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DVDanger: 'The Lords of Salem'

Or, in defense of Rob Zombie as a filmmaker

By Richard Whittaker, 5:10PM, Sun. Sep. 8, 2013


Who said maternity care was great in Massachusetts? Rob Zombie's The Lords of Salem

I have a serious question: What is it about the fact that Rob Zombie makes horror movies that drives so many people crazy?

Case in point: This week's DVD release of The Lords of Salem. I feel like I have to defend the fact that I like it. Not that I have to put up a defense of the film – that's not my job, that's why Anchor Bay has a PR office – but that I have to explain why I think Zombie should be allowed to make films.

Lords is, like everything Zombie has done, a creative throwback. From his time as head maniac in psycho-sleaze rockers White Zombie and de/refiningtheir retro-rock aesthetic, to his music videos referencing The Cabinet of Dr. Caligari and A Clockwork Orange, through his five live action films (all steeped in vintage cinema lore and gore), and even his Ralph Bakshi animated homage El Superbeasto. At every step of his career, Zombie has shown the roots of his EC-meets-Giallo aesthetic.

And his latest movie does the same. In it his wive/muse Sheri Moon Zombie plays Salem, Mass.-based DJ Heidi, who becomes the subject of an occult conspiracy that began with a curse during the infamous witch trials. Or she's an potentially unreformed junkie whose bad old habits may be wreaking havoc on her sense of reality.

Indie horror is a well spring of creativity and, for me, Zombie is one of its current innovators and unrepentant visionaries: Yet he gets pummeled like no other. If Adam Green pulls together a million dollar budget flick, there's a contingent of film fans that will call it a miracle. And it is, and I like Adam's films a lot, and I am always glad when he's got something new to announce (yes, that means go read my review of Hatchet III.) But, for some bizarre reason, when Zombie does the same thing, suddenly he's the new Uwe Bohl.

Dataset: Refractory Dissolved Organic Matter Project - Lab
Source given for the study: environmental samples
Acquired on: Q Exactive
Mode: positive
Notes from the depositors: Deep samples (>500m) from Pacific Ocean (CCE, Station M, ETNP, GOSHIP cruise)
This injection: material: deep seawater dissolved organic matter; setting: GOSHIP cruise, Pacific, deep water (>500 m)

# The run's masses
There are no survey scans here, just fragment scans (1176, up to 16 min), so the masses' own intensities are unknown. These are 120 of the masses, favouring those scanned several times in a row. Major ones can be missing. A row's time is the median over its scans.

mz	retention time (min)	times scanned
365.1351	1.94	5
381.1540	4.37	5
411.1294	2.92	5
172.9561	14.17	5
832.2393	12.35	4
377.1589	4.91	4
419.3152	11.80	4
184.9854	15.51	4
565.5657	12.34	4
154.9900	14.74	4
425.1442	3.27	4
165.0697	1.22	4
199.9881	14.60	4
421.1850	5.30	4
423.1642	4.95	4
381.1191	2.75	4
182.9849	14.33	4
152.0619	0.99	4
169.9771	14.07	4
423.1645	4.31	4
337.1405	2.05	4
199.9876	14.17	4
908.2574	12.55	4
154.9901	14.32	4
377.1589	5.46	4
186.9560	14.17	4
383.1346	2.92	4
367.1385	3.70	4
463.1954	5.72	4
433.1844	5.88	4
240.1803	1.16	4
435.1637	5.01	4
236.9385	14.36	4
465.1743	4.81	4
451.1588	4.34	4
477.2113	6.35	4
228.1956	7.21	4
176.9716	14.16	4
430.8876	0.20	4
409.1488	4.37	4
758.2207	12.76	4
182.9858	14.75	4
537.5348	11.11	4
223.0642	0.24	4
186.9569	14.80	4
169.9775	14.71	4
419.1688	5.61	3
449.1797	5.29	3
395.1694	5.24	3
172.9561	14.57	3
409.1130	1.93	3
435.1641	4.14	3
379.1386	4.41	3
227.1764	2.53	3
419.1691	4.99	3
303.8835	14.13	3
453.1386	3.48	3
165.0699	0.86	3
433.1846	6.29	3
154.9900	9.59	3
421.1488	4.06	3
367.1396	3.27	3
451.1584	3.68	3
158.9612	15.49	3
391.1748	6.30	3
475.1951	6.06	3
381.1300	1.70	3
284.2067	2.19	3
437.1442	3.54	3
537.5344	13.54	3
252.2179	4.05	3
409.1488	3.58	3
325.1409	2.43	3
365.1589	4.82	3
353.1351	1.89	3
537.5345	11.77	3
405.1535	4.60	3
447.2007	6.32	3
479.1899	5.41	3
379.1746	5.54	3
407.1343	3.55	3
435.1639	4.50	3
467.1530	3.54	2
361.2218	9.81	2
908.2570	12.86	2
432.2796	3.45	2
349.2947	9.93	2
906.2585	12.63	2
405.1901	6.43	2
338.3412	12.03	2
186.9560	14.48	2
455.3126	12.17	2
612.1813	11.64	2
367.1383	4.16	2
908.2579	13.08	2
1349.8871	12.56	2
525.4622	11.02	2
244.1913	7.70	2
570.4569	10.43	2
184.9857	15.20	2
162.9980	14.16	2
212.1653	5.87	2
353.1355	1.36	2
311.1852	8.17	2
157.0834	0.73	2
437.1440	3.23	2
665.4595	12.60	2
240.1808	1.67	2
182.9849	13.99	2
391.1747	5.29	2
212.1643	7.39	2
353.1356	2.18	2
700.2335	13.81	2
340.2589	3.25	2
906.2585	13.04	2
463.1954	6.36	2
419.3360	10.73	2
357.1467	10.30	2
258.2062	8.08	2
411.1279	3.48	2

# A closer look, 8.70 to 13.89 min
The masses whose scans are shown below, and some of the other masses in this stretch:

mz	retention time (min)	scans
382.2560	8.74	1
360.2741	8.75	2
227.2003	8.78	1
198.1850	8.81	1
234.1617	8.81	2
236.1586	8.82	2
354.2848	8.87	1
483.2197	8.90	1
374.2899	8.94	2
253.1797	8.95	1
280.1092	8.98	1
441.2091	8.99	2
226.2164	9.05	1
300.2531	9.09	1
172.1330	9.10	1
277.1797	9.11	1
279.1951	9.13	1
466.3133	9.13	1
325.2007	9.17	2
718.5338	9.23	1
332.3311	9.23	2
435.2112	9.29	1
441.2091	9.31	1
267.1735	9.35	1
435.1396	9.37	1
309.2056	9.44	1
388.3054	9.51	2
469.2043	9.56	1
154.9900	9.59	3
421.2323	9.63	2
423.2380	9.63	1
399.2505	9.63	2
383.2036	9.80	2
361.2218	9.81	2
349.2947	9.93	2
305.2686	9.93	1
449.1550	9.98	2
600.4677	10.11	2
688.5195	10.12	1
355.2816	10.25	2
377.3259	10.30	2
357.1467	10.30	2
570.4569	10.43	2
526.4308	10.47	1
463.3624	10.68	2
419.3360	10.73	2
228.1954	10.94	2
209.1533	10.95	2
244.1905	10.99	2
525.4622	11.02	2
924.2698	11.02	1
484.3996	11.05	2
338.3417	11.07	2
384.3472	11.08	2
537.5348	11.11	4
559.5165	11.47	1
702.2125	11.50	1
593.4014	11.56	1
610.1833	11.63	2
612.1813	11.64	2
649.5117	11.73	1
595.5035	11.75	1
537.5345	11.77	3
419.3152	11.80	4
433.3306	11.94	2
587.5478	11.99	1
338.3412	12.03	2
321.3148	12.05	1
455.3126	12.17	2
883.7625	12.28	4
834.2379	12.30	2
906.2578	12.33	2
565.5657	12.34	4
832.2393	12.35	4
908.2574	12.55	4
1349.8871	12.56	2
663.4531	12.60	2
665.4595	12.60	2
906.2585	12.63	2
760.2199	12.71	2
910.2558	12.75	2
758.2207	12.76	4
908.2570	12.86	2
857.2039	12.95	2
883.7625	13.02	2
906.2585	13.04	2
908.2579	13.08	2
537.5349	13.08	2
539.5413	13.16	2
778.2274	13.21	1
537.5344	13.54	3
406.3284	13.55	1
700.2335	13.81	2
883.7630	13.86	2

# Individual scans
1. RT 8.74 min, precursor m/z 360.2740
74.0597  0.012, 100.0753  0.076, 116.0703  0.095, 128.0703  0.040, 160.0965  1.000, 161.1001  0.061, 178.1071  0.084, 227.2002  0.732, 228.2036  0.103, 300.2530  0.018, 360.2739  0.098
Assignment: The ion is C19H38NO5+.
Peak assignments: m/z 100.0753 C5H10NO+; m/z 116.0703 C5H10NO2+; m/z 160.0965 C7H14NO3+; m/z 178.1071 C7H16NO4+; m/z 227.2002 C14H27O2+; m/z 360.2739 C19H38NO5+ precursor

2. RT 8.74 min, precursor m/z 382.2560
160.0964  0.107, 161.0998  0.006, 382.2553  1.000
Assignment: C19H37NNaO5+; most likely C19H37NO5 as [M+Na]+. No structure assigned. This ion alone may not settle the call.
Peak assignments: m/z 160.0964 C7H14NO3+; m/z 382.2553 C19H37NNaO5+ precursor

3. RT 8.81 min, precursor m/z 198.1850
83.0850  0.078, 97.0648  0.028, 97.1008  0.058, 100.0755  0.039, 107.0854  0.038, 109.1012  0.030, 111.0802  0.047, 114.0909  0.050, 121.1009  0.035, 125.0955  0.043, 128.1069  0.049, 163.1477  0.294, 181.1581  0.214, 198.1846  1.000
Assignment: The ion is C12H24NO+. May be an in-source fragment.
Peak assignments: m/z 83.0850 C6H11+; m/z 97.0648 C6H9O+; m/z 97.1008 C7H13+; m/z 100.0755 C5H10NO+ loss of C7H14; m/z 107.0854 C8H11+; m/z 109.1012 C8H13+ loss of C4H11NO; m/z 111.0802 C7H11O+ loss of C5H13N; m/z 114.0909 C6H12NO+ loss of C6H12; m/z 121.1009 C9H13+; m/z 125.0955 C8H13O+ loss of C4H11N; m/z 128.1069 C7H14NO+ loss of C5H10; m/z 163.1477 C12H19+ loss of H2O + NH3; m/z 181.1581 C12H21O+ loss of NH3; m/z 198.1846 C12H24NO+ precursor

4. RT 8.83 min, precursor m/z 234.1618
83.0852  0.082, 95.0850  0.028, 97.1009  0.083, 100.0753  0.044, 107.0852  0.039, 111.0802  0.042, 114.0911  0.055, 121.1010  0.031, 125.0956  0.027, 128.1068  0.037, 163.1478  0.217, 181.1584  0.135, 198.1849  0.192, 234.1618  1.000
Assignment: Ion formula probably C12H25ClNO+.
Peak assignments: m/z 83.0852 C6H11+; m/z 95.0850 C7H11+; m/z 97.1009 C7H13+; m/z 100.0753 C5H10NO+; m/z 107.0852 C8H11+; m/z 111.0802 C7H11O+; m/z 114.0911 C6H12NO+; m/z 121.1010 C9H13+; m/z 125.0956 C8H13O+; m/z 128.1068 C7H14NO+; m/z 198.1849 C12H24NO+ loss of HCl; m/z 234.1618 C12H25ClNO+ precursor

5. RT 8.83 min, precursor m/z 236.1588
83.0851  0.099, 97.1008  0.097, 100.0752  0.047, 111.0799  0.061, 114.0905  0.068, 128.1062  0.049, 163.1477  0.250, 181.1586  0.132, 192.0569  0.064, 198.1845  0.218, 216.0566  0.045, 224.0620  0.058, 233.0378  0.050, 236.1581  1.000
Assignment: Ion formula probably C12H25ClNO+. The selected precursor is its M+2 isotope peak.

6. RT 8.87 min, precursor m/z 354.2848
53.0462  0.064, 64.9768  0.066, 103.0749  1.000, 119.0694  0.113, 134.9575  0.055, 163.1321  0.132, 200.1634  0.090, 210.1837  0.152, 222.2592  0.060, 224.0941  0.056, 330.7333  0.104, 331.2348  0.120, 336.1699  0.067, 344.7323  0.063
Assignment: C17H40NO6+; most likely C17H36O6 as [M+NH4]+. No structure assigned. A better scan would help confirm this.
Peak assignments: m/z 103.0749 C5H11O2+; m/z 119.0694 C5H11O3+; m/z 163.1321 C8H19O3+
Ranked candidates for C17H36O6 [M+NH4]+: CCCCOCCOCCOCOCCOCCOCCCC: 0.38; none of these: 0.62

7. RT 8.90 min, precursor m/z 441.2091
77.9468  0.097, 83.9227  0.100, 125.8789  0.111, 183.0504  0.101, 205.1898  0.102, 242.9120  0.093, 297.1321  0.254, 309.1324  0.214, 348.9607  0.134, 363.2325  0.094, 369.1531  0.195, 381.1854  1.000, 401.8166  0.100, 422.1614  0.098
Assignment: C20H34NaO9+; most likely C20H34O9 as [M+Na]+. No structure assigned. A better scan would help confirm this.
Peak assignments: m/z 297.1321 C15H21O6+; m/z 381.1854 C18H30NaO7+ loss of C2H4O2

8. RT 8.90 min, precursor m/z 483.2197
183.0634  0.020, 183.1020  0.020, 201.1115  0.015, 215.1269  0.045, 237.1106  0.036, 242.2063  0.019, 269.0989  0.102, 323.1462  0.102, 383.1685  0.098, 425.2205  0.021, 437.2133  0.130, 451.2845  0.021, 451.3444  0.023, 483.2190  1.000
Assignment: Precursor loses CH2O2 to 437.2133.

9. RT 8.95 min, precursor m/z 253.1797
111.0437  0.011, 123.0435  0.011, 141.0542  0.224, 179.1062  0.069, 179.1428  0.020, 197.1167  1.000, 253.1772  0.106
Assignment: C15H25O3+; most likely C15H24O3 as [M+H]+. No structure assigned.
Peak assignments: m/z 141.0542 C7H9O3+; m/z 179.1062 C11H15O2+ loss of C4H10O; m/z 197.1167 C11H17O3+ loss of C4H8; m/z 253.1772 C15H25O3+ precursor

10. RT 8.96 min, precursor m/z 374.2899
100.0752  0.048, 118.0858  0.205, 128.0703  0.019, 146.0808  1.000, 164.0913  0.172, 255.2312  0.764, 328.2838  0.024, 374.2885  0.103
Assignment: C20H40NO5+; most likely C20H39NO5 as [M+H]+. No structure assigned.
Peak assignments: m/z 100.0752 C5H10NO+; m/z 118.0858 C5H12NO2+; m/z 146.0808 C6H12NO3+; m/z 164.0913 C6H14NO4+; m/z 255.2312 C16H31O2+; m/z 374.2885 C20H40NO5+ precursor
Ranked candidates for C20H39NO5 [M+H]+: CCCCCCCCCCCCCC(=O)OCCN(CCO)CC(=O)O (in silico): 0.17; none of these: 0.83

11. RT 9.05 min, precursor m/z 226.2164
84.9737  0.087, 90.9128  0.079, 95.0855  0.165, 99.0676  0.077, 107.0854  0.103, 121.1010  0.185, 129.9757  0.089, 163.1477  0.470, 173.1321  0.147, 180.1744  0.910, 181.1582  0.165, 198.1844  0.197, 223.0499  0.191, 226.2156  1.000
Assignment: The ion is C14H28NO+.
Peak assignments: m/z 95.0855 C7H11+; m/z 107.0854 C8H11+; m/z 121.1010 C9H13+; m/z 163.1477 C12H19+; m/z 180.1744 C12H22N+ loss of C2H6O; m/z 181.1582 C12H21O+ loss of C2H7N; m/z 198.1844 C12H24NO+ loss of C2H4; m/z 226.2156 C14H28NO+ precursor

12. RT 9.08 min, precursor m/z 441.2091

OK, so we all know the real reason. He dared to mess with one of the patron saints of horror. He remade Halloween, and then did a sequel.


Where the Zombie hatred started: His 2007 Halloween remake

To which I say, oh, please.

One, few franchises have been more mutilated within their own continuity than the further adventures of Michael Myers. The middle arc of the franchise was actually completely ret-conned out of existence by the execrable Halloween H20: 20 Years Later, so lets spread the hate a little more evenly.

Two, Zombie actually had a new idea for the film. The original just goes, "OK, Michael is evil, let's roll with the mayhem." Zombie dares to ask why. That's not the only question he asks. What happened to his parents when they found their kid was a psychopathic killer? How did it affect the family? Where does a movie slasher go when they're not tearing up the neighborhood? Won't their trademark garb get all muddy from hiding in the woods? Love it or hate it, it was at minimum ingenious.

Three, Zombie's version is both subversive and respectful. He rewrites Dr Loomis from Donald Pleasance's haunted medic into Malcolm McDowell's vile glory hound. And if we want to get deep into the mythology, in the sequel Halloween II, Scout Taylor-Compton's version of Laurie Strode (the character that made Jamie Lee Curtis a scream queen) morphs into Jamie Lloyd, the Shape's psychically-connected cousin.

For me, it works. Zombie produced two of the better studio remakes in recent years (it's no The Fly, but it's definitely a step up from The Hitcher.) And then we can talk about his own micro-franchise, the double inferno of House of 1000 Corpses and The Devil's Rejects. His feature debut is a madcap exercise that unapologetically blends together every psycho-sleaze influence on his music and videos, from Munsters go Home to Spider Baby. It's not perfect (having seen the famous Argentinian cut at a festival, there's a good argument for Zombie to go back and re-edit it, but he's repeatedly said he has no plans for a director's cut.) Devil's Rejects may be his masterpiece: A sordid, disturbing evisceration of the American crime spree movie, the anti-Badlands.


Blood on the windscreen: Sheri Moon Zombie in The Devil's Rejects

And now we have The Lords of Salem, his long-gestating homage to classic 70s American and Italian supernatural horror. When I talked to Mr and Mrs Zombie back during SXSW, when Lords screened, she explained that it was an 11 year old concept that he has revived and shelved, revived and shelved.